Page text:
This is a scan of the most relevant Chapter of the Surface Coatings Text book of the Australian Oil and Color Chemist's association. I hope you'll find it is reasonable introduction. It's definitely not the whole story, so if anyone wants to take things further, please come back to me at my home email address- firstname.lastname@example.org
I'll be happy to feed through any info I can on specific questions.
I'll probably still try and talk you out of actually doing this sort of stuff at home, as you are dealing with flammable materials at dangerously high temperatures...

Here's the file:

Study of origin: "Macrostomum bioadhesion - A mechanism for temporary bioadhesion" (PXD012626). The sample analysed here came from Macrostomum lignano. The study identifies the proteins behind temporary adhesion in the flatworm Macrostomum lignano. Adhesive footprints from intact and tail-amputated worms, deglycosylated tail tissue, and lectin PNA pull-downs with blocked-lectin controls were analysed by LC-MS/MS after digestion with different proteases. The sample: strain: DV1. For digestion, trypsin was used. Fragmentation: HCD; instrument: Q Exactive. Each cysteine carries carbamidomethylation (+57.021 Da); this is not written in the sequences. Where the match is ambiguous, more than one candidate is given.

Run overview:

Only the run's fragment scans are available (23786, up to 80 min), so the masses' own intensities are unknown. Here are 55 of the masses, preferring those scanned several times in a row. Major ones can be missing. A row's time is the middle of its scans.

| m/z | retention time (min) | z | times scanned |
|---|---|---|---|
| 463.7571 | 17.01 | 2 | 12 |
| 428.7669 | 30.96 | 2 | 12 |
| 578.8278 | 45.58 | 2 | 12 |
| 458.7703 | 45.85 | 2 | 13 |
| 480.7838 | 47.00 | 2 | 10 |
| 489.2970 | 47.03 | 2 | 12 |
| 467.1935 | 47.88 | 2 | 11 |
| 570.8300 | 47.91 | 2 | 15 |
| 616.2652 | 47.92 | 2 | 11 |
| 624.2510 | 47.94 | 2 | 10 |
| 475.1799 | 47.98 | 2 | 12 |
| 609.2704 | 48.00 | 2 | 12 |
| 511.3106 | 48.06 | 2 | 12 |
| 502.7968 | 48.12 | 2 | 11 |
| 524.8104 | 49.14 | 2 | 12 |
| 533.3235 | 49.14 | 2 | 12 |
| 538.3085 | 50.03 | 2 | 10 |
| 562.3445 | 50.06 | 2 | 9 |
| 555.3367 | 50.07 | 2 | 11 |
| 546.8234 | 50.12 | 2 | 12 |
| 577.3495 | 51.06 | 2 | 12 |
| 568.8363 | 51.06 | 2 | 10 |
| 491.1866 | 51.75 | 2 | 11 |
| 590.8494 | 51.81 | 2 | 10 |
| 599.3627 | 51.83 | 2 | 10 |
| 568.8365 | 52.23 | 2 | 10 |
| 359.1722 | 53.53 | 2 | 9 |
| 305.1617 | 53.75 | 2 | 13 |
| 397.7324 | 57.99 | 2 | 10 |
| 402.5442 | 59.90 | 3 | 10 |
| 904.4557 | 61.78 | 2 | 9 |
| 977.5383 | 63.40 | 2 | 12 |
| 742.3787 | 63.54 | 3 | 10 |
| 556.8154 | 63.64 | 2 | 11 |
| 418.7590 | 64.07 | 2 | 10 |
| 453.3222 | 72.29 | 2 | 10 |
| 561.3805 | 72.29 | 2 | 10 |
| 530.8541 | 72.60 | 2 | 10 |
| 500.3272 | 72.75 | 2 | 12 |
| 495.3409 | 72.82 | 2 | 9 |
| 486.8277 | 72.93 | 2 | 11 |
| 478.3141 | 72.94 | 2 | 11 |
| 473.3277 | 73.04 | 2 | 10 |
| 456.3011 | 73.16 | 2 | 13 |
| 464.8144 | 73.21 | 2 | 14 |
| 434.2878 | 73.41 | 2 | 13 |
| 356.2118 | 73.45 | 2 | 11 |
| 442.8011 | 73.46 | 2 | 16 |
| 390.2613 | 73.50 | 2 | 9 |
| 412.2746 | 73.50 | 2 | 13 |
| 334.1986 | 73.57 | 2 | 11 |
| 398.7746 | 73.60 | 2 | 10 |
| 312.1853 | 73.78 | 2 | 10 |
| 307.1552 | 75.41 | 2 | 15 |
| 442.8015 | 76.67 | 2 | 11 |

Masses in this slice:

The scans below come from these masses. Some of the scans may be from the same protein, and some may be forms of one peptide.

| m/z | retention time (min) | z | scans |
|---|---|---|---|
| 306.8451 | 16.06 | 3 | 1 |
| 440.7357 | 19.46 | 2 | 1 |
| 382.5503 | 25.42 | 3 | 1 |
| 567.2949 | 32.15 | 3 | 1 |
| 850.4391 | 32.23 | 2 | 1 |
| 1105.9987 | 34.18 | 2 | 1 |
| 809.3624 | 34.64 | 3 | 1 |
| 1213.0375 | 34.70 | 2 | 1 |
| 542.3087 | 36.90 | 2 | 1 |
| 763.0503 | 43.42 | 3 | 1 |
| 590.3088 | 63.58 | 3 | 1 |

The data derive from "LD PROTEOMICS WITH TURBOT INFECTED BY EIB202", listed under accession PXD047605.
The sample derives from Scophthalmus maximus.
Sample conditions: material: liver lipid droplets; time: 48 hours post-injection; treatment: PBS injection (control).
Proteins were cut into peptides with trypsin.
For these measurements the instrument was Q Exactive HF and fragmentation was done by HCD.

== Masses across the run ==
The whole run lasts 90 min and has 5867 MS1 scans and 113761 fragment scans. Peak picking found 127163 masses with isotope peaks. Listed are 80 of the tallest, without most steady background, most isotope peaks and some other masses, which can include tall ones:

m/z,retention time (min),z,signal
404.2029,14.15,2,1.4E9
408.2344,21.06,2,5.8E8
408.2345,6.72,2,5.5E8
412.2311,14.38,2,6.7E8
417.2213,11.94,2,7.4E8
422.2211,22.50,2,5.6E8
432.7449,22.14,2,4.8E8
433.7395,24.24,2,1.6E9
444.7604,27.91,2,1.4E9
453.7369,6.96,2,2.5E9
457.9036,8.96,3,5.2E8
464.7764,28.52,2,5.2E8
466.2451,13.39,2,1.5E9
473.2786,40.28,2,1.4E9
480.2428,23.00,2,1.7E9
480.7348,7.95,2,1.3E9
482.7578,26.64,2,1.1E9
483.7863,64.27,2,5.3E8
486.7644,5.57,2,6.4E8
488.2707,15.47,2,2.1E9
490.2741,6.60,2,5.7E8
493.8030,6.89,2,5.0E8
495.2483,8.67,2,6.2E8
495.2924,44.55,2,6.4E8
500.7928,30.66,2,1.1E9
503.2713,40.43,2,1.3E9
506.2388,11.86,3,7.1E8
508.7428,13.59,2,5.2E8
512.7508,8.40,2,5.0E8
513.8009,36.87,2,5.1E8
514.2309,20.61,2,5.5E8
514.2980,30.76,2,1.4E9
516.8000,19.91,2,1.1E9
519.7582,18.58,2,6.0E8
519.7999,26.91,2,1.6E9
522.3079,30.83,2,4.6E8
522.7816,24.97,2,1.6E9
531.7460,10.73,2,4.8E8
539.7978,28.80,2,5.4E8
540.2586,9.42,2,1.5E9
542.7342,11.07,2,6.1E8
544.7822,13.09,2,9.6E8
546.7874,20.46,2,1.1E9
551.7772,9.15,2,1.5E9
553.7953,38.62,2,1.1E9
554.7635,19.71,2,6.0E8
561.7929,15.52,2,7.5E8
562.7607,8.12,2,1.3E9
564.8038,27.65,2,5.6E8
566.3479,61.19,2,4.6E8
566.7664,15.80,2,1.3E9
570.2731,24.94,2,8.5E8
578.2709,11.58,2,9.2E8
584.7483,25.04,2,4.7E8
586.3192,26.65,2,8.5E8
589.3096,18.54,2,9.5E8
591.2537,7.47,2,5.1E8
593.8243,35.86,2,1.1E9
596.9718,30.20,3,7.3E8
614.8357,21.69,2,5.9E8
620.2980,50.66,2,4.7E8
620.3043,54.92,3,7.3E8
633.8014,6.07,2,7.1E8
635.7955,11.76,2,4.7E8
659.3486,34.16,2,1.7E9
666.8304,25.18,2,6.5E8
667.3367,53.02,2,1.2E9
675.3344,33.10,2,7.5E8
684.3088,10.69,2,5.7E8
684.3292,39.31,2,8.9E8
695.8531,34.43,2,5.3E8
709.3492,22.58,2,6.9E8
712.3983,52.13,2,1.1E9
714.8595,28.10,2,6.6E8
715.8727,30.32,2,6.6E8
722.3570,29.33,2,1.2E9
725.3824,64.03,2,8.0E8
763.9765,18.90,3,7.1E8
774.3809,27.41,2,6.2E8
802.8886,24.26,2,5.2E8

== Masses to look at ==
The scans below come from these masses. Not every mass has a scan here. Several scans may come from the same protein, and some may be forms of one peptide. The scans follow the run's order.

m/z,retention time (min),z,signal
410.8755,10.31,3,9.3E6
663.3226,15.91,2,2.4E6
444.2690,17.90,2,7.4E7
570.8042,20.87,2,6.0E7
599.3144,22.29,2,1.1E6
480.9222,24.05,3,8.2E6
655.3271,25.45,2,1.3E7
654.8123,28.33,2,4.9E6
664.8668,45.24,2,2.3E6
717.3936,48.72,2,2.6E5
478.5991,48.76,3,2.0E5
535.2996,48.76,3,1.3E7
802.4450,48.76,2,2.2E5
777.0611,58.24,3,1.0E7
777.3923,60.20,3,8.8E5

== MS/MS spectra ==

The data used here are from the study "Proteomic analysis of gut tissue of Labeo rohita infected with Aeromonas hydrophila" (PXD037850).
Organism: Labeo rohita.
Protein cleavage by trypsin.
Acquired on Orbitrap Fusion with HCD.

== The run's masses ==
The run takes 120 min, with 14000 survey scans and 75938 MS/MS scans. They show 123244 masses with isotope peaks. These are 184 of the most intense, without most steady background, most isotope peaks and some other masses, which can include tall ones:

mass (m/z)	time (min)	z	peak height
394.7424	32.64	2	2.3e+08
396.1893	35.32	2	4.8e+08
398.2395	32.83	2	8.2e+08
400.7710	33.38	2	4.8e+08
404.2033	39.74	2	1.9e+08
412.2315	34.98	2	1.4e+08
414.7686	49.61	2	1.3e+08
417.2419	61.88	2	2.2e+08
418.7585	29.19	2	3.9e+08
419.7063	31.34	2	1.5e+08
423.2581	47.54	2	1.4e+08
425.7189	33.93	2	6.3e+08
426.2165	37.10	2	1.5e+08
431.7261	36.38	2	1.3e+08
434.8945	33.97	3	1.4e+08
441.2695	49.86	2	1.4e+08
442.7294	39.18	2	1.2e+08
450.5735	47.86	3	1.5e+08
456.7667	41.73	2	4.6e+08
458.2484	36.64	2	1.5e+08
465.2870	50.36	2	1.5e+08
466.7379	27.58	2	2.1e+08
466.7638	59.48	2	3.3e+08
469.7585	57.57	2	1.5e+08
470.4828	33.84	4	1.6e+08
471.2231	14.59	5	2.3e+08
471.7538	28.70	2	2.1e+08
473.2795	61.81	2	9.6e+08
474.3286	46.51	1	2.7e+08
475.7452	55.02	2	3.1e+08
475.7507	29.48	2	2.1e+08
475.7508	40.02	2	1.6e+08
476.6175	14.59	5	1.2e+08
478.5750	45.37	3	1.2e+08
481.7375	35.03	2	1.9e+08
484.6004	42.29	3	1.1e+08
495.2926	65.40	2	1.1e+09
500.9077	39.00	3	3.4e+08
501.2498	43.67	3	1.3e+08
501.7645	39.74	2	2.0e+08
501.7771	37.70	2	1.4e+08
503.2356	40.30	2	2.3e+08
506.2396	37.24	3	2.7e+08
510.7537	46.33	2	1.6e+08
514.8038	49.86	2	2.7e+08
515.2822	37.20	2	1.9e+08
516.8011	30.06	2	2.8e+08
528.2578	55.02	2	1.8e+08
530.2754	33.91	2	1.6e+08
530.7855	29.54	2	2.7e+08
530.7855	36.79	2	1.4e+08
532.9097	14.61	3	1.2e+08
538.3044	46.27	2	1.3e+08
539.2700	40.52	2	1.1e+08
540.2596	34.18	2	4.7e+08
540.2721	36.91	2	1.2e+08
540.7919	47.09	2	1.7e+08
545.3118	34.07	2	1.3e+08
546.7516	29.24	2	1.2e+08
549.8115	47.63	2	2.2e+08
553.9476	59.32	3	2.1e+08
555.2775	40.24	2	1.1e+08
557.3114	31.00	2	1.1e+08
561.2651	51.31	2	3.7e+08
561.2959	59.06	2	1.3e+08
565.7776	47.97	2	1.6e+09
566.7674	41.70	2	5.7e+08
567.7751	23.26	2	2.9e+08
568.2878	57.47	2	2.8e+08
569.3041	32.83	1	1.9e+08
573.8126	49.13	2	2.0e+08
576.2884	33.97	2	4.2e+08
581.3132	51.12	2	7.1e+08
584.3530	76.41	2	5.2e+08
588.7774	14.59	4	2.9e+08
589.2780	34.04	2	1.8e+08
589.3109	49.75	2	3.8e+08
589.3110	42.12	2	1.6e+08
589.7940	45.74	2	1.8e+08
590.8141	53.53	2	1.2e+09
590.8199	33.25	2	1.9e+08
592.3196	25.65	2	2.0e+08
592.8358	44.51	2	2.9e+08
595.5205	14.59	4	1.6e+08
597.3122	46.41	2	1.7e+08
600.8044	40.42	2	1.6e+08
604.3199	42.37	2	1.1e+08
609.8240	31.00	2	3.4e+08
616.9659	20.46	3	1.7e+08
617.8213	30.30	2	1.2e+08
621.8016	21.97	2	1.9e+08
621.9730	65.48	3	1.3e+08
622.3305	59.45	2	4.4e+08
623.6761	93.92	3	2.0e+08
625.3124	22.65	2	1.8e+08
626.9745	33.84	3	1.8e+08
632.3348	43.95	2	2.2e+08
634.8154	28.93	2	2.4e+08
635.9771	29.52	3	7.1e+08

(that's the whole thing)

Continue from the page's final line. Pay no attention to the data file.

One thing that may not be clear in the chapter above is the difference between a varnish and the various simple oil media. Varnishes are made by reacting various oils and resins together. Spar varnish is an example; it contains a phenolic resin to give it hardness and good drying properties. Boiled, stand, bodied, blown and sparged oils are all names for the product of a different process where an oil (such as linseed oil) is heated to a high temperature without any other resins. At high temperature, the oil polymerizes with itself. When used as a coating this gives a tougher, faster during film than the 'raw' oil would give.